• Drinking more or drug taking

The problem is that hiding prevents us from moving forward, as psychotherapist and author Jonathan Alpert explains.

“Popping pills, drinking heavily, and doing drugs will only numb your sad and anxious mind, and it won’t teach you how to mourn the loss of a relationship, provide you with any insight, or help you move on”

From the outside, it may seem like you’re having a good time, but deep down inside you’re likely still in turmoil.

6) Attention seeking

When your self-esteem stocks are low, you may seek to replenish them.

That can tempt us into attention-seeking behaviors as we hunt for the validation we no longer feel inside of ourselves.

Constantly seeking approval becomes a way to try and patch up your broken heart.

  • Fishing for compliments
  • Flirting non-stop
  • Sympathy-seeking posts on social media
  • Increasingly craving comments and likes on social media
  • Posting sexy pics on social media
  • Matching and chatting with lots of people on dating apps, but never meeting

Whenever you are reliant on others for self-worth it’s a clear indication your own self-esteem is missing in action.

7) Rumination and blaming yourself

Regret can be very cruel. It keeps us captive in “what ifs” when we will never know the answer.

Overthinking and replaying events is understandable after any loss, but it can become an obsessive habit.

Studies have shown how low self-esteem is a predictor of rumination.

It also becomes a vicious cycle as research suggests that repetitive negative thinking has an important role in both the development and the maintenance of low self-esteem.

According to psychologist Lisa Marie Bobby ruminating about a past relationship or ex is a sign of unresolved pain.

“You break your arm and there is this pain signal that is coming from your body that says, ‘I’m hurt, pay attention to me, I need to be healed. Ruminating is your mind’s way of showing you that there is an emotional injury that needs to be healed.”

8) Becoming socially withdrawn

We all react differently to low self-esteem.

Whilst some may seek to bridge the gap from external sources, others choose to hide away.

That’s why if your last breakup deeply affected how you feel about yourself you may be avoiding social interactions. You could feel withdrawn from friends and family.

Rather than seek comfort from others, your lower self-esteem makes you fear judgment or rejection.

You may also feel like you’ve lost interest in activities or hobbies that you once felt motivated to do.

You are feeling disconnected from things you once enjoyed because deep down inside you are feeling disconnected still from yourself.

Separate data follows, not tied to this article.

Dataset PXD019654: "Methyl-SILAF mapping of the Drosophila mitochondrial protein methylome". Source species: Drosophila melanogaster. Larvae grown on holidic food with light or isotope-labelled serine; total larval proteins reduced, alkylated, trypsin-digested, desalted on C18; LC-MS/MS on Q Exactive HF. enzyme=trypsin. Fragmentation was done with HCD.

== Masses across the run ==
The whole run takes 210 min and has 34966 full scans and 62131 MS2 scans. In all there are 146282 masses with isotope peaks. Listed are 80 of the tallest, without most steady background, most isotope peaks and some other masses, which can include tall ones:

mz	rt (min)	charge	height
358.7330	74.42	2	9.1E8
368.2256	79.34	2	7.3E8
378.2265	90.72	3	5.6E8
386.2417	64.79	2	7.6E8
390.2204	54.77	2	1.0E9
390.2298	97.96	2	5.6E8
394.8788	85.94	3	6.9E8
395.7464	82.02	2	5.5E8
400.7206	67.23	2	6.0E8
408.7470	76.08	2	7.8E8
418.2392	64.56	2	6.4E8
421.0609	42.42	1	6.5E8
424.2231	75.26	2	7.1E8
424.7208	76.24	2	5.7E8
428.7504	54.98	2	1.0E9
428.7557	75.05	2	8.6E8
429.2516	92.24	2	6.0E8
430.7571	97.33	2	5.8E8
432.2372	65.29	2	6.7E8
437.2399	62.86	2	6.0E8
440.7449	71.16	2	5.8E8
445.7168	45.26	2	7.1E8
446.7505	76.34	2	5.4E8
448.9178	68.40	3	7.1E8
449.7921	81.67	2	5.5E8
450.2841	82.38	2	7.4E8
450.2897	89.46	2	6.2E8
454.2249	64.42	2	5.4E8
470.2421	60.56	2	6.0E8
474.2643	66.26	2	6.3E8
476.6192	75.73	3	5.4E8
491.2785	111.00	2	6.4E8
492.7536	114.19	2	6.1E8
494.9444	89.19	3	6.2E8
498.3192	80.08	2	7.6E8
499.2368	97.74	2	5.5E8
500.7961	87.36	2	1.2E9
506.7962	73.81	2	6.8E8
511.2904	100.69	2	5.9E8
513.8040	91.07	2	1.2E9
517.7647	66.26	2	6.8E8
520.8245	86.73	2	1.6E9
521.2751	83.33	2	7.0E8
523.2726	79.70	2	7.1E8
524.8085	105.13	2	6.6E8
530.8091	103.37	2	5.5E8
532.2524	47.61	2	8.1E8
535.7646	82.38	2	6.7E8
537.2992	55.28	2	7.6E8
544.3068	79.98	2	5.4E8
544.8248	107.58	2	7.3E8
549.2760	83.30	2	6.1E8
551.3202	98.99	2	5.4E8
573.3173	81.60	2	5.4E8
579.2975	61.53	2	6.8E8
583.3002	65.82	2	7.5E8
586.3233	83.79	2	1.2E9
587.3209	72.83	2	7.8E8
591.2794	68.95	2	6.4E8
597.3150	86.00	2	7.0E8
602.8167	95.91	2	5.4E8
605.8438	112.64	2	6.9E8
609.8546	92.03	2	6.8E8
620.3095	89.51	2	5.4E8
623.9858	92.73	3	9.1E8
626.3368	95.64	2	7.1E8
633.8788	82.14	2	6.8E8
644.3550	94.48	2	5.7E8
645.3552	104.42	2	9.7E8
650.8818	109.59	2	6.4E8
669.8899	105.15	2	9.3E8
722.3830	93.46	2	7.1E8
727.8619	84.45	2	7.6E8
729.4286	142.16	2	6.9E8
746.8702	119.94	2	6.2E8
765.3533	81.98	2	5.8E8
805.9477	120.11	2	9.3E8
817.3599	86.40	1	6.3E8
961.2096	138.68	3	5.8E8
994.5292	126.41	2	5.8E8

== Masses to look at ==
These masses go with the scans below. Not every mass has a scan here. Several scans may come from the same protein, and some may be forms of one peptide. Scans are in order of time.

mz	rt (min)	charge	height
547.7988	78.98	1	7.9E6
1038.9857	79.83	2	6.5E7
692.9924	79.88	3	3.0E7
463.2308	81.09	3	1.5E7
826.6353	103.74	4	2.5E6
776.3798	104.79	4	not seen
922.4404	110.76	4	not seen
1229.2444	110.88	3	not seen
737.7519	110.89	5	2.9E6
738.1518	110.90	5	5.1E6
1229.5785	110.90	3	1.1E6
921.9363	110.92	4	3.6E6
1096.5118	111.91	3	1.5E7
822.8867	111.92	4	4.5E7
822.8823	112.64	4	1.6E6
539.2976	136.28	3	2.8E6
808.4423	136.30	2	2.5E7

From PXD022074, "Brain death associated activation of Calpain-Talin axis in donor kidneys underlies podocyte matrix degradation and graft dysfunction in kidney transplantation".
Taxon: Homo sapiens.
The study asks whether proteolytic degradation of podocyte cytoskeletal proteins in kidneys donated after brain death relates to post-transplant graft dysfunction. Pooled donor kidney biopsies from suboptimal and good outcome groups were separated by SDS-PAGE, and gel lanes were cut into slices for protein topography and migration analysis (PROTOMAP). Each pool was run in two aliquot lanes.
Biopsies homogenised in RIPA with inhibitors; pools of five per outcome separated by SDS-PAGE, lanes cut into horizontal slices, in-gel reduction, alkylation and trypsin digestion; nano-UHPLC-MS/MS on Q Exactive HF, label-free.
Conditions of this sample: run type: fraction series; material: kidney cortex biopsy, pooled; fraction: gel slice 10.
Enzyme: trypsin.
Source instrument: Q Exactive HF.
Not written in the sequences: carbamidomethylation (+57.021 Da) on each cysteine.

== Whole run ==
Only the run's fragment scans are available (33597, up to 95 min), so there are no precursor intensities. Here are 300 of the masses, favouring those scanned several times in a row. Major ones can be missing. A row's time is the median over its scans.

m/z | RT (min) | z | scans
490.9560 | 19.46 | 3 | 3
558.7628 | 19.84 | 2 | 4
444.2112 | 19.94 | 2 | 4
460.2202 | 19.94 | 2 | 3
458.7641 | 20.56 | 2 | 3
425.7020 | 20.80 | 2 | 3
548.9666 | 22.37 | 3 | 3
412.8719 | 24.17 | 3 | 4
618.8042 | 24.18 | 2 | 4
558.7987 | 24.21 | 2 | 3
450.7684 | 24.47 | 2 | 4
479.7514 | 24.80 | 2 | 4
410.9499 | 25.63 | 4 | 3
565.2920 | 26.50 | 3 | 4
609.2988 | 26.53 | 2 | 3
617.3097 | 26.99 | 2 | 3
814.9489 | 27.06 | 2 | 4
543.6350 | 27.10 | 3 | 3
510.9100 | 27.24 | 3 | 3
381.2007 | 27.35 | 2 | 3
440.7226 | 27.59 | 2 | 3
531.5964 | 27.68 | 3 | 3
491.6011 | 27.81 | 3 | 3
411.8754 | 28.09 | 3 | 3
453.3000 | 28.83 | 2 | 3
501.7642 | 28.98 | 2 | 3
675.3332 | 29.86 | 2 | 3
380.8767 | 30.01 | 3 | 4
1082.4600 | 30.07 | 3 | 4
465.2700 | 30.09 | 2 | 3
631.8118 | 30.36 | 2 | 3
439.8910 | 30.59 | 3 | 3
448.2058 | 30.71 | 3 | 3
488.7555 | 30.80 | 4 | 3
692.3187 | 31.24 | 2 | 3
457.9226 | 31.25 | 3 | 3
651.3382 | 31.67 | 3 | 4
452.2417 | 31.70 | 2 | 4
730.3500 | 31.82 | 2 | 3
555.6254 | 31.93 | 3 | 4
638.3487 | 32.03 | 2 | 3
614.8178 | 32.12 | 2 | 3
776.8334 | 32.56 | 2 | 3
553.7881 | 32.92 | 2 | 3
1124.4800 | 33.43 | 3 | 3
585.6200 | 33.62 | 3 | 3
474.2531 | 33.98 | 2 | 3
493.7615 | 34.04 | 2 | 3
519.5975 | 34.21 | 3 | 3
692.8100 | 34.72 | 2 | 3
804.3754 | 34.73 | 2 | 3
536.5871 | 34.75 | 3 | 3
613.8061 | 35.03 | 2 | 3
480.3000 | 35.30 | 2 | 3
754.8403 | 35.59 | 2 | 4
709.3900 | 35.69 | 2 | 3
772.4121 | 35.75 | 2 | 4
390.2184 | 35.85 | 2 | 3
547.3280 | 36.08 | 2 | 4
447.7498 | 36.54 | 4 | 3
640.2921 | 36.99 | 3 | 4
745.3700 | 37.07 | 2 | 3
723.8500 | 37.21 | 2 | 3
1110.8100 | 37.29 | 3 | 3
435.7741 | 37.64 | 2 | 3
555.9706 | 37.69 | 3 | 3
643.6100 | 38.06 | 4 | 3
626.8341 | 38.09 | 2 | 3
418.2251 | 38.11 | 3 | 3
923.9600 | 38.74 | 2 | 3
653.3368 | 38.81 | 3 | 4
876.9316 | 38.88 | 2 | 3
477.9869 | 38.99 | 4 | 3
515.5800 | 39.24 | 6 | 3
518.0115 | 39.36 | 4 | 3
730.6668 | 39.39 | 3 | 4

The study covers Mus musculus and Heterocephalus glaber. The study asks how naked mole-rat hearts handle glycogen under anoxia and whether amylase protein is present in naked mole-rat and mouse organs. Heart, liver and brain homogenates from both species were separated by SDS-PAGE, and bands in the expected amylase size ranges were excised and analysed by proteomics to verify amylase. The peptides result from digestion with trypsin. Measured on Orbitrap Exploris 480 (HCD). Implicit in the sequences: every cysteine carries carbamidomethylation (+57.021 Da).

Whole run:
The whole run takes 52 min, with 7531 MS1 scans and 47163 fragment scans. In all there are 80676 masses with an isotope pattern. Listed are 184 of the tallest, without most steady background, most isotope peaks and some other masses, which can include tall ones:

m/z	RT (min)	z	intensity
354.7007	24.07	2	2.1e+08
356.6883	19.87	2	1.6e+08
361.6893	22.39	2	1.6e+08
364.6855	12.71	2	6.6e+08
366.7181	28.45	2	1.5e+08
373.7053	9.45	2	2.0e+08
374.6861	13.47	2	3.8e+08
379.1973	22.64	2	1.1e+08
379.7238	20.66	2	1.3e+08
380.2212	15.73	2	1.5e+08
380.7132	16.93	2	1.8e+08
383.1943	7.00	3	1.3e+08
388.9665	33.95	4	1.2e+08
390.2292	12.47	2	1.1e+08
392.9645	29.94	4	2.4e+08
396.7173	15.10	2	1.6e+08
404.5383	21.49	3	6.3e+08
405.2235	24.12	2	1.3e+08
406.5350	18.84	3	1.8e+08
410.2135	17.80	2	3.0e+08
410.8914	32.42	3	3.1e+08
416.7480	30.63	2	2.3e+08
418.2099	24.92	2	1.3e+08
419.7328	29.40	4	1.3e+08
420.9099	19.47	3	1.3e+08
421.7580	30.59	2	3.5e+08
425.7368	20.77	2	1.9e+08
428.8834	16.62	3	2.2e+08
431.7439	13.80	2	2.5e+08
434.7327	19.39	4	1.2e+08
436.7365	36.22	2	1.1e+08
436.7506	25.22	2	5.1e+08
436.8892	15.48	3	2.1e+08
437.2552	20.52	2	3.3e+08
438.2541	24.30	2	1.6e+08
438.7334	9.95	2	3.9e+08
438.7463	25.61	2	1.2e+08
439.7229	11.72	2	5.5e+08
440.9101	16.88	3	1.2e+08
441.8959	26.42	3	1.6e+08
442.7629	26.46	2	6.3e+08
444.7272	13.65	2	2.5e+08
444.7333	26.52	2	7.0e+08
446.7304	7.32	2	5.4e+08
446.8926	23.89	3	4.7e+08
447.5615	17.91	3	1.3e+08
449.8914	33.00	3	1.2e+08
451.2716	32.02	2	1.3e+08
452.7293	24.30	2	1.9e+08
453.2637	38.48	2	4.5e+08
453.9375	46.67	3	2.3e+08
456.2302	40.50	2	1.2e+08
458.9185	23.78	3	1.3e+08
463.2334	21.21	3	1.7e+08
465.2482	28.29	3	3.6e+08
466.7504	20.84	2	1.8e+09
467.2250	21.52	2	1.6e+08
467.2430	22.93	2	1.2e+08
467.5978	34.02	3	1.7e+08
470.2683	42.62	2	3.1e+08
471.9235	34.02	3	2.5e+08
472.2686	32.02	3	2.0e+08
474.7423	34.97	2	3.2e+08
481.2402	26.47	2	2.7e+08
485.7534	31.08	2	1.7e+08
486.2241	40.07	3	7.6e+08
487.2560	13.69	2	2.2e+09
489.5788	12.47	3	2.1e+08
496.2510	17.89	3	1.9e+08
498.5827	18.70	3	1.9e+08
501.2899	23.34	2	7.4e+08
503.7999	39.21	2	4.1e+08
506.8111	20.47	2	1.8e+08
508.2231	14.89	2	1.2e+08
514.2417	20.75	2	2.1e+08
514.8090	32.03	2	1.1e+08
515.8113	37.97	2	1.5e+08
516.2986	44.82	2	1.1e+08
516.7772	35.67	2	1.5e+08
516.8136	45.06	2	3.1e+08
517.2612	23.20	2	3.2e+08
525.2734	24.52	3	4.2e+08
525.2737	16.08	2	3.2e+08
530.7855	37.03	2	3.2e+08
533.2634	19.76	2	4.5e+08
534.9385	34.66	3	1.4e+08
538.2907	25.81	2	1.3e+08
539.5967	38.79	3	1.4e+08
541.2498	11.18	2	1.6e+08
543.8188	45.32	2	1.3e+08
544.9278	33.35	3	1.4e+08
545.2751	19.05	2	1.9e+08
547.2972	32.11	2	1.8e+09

9) Comparing yourself

Research paints a clear picture between comparisonitus and low self-esteem.

The worse we feel about ourselves, the more we are likely to compare. This can show up in plenty of ways:

  • Social media stalking of your ex to see if their life is “better” than yours
  • Feeling inadequate compared to your ex-partner’s new relationships
  • Constantly measuring your worth against other people
  • Feeling the need to compete and prove yourself to people

You may find that this habit of comparing intensifies when you’re on social media. As highlighted in The Conversation:

“Research shows that the more time people spend on Facebook and Instagram, the more they compare themselves socially. This social comparison is linked, among other things, to lower self-esteem and higher social anxiety.”

10) Struggling to set boundaries

When our self-image is low we’re not feeling our strongest. And that puts us at greater risk of people taking advantage.

When your defenses are down your boundaries could be a bit shaky.

Perhaps because you no longer feel inner confidence you find it much harder to assert yourself.

Whenever we are craving love and attention that we’re not finding within ourselves we can feel more desperate for it and so are prepared to put up with shittier behavior from others.

Scared of pushing people away, you allow mistreatment that once upon a time you would have firmly put your foot down about.

Final thoughts

When your self-esteem has been affected by a breakup, the worst thing you can do is give yourself a hard time about it.

Self-compassion and understanding are how you build up your self-love again.

Yet recognizing these nonobvious signs can help you address the impact of your breakup on your self-esteem and take steps towards healing and rebuilding your confidence.

Picture of Isabella Chase

Isabella Chase

Isabella Chase, a New York City native, writes about the complexities of modern life and relationships. Her articles draw from her experiences navigating the vibrant and diverse social landscape of the city. Isabella’s insights are about finding harmony in the chaos and building strong, authentic connections in a fast-paced world.